On Monday, 2 March, we at Sheffield Robotics had the chance to brag about some of the many activities we do to bring robots to the people – known in the modern institution as ‘public engagement’ – at the University of Sheffield’s Public Engagement Symposium.
Our talk was presented by Ana MacIntosh and Michael Szollosy, who took the opportunity to highlight some of Sheffield’s many activities where we take robots out of the lab and out into the world. We talked about our recent demonstration of swarm robots at the Science Museum in London, our New Age of Robotics lecture series at the University’s Festival of the Mind (which is now available on iTunes), school visits, our associations with MIRO (watch this space) and the Sheffield Showroom cinema and a whole bunch of other activities, including this very blog (and twitter feed) which, after all, is dedicated to the critical review and analyses of robots as they exist in the public imagination.
— Allan Pacey (@AllanPacey) March 2, 2015
It was a terrific day, listening to the various speakers and discussing how other departments at the University approach the challenges and opportunities of public engagement. One thing that was re-enforced for us was that to do public engagement you must make certain you engage the public, meaning that you must have ideas and research that people are genuinely interested in, and that you have to take your ideas and research to places that people want to go, such as the Festival of the Mind and its excellent Spiegeltent (pictured here) in downtown Sheffield. So, many thanks are due to the entire public engagement team at the University for an enjoyable, educational symposium, and particularly to Professor Vanessa Toulmin and Greg Oldfield, who so brilliantly lead and support public engagement activities throughout the University.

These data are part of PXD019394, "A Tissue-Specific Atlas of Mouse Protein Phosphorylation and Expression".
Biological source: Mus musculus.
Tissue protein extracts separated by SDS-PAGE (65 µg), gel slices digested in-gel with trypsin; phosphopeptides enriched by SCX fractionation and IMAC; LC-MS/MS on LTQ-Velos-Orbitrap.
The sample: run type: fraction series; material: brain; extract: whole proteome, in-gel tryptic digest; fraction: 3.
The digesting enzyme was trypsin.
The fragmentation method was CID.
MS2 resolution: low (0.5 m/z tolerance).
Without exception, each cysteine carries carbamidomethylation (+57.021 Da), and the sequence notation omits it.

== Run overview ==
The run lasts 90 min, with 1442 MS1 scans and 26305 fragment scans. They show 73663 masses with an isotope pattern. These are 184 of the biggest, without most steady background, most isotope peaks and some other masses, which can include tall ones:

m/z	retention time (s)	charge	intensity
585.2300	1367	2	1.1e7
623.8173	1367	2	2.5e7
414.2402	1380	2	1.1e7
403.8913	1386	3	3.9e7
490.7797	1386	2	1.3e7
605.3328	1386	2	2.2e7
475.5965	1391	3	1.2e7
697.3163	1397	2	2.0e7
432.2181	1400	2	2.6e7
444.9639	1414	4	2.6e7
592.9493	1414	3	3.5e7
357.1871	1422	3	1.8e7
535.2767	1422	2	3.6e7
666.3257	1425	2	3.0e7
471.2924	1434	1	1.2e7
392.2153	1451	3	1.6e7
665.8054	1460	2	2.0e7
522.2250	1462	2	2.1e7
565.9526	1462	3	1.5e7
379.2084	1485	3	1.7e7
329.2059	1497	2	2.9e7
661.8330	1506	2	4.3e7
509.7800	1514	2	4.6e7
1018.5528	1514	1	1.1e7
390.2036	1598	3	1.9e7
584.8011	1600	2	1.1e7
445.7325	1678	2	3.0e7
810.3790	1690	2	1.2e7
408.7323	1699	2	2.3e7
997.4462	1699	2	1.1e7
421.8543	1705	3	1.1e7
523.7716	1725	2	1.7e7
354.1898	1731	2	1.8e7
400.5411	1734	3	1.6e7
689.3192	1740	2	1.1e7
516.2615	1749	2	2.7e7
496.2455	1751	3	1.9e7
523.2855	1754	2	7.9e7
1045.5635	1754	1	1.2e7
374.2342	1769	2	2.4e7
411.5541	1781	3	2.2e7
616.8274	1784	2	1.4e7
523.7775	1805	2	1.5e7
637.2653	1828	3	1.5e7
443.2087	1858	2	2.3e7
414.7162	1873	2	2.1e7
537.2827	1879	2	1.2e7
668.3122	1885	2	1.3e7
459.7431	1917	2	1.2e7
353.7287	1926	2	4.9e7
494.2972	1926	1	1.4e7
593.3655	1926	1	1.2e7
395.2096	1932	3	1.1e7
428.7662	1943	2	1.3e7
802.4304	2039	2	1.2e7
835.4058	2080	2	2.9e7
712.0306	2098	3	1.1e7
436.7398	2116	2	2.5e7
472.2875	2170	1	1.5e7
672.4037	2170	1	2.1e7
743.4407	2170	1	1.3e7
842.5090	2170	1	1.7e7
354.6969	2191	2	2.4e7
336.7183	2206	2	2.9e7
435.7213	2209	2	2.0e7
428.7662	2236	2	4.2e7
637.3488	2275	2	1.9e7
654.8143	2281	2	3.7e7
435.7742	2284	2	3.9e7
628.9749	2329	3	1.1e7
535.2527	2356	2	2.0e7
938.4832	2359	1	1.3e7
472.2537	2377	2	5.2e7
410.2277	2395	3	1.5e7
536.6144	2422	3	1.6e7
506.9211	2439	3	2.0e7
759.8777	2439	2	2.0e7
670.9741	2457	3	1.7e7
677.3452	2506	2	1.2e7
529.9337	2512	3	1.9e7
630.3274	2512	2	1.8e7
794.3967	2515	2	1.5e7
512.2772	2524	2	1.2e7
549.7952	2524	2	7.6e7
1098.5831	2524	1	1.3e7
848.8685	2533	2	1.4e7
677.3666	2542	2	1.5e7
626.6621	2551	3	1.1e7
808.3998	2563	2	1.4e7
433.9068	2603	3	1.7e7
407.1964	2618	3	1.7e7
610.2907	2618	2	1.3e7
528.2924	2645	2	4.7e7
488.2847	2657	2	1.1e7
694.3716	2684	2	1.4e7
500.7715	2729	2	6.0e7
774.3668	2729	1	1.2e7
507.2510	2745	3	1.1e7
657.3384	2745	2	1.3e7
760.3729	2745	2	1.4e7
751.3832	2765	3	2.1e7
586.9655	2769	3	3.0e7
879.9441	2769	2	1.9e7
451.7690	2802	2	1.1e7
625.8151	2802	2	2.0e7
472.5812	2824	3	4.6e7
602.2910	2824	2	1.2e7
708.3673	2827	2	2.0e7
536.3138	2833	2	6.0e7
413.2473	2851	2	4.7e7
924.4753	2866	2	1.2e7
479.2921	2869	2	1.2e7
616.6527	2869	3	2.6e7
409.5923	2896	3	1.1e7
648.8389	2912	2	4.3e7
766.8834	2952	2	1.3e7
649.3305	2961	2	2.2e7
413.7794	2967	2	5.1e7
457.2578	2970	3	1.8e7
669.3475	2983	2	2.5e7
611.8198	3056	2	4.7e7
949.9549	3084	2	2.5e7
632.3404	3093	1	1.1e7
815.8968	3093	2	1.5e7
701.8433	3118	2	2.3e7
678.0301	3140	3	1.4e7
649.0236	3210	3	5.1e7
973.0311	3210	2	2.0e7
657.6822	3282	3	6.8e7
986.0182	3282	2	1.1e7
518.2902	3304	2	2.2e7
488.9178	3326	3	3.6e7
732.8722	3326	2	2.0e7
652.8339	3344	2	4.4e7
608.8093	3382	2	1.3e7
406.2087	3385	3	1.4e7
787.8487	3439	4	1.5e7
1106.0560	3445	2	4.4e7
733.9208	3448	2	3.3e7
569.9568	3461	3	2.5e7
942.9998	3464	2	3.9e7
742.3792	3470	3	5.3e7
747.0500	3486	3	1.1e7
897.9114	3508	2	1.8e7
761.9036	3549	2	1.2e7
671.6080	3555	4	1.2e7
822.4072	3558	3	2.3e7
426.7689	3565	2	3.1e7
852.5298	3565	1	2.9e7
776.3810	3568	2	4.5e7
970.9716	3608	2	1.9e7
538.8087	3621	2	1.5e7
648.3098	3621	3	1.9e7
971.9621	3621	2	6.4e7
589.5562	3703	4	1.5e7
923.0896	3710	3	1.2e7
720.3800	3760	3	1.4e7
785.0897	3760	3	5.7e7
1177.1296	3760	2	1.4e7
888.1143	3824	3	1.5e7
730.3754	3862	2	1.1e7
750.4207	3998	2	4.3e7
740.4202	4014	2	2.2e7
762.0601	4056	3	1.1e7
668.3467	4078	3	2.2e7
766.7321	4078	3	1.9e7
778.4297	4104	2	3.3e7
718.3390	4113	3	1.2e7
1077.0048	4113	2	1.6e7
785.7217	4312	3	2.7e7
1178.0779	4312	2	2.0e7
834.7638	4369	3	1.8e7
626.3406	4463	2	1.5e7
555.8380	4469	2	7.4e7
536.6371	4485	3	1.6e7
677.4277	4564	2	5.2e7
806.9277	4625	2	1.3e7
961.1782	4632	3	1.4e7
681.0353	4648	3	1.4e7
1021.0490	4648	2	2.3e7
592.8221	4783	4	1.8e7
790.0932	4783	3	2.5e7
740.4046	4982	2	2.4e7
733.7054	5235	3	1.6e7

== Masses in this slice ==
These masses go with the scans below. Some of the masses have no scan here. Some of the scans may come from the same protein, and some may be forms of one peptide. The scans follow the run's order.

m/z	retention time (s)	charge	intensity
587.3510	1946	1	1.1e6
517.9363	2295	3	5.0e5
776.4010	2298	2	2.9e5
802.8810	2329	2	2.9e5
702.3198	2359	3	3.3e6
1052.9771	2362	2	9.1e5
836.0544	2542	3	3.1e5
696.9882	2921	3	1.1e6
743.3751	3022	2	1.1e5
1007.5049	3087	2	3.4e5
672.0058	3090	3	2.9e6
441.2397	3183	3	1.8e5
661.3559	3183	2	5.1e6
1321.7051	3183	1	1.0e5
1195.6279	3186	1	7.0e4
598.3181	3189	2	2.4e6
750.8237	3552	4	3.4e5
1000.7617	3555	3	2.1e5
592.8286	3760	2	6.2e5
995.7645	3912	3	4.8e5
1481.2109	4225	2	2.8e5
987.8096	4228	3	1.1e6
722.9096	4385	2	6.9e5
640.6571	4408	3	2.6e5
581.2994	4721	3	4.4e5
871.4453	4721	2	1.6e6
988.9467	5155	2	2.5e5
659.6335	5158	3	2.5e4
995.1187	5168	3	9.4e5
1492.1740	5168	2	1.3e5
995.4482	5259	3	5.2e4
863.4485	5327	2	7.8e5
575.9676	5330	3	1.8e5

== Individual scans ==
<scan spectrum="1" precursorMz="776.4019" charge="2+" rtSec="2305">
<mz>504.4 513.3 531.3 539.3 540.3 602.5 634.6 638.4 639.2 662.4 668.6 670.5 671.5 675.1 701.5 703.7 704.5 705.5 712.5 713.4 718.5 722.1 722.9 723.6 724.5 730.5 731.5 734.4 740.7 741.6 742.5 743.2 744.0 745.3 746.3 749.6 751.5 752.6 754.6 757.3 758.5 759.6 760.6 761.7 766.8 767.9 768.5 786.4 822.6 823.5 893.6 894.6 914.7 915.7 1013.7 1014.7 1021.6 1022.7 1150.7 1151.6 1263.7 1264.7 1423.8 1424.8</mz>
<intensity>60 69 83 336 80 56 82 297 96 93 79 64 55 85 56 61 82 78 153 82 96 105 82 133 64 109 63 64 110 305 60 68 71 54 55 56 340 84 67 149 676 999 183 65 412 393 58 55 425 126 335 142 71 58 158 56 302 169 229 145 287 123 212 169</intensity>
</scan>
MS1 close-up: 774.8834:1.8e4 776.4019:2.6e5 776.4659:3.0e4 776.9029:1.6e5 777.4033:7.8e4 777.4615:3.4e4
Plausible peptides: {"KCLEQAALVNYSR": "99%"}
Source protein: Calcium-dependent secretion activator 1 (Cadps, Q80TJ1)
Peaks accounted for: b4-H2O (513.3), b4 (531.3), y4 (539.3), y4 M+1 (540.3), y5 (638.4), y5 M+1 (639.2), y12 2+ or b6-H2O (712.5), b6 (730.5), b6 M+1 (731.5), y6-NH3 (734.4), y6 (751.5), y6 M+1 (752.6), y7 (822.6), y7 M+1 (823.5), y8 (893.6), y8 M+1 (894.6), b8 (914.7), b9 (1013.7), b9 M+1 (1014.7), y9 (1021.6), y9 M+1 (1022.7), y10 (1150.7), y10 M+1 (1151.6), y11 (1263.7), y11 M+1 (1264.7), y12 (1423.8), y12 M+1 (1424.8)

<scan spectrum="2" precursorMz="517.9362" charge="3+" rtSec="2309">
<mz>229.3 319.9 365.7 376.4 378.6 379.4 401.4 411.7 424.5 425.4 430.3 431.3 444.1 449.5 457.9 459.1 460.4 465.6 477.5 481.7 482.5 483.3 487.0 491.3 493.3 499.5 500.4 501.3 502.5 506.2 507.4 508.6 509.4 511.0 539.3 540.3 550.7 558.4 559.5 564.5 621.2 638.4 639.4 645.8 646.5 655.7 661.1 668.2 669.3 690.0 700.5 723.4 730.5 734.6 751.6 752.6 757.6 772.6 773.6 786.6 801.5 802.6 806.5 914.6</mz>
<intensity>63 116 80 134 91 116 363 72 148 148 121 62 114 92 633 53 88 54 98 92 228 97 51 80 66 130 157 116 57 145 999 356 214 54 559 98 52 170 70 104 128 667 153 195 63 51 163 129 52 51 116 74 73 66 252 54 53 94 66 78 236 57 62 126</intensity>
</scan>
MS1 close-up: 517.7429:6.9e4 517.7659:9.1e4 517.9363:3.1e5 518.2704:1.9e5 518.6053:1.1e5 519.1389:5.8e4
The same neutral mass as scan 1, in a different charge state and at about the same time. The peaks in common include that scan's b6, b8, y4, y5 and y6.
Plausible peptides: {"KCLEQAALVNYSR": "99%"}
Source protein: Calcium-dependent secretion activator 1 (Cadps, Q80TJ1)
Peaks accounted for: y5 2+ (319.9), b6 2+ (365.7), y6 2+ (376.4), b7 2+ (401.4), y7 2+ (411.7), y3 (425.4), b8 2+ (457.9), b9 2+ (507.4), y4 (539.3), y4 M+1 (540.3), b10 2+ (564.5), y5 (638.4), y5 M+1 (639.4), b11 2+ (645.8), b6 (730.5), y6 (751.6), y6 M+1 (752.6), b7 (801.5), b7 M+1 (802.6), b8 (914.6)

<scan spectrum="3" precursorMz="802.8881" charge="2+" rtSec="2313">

And on Friday later that week (6 March), we had the opportunity to see some further public engagement first-hand, as Dr. Roderich Gross offered a lecture on swarm robotics at the Sheffield Festival of Science and Engineering. What was terrific about that talk – other than the exciting news about developments in swarm robotics (more about which another time) – was that it was attended by such a tremendous range of people; young and old, men and women, all from a diverse range of backgrounds.
In other words, ‘the public’.
And continuing our involvement with the Sheffield Festival of Science and Engineering, Sheffield Robotics is taking part in Discovery Night 2015, on Friday, 13 March, where at Firth Court we will offer a Robot Foundry, displaying our range of robots for all ages to enjoy and learn. It’s all completely free, and completely open to the public. If you are in and around the Sheffield area, please come down and visit us!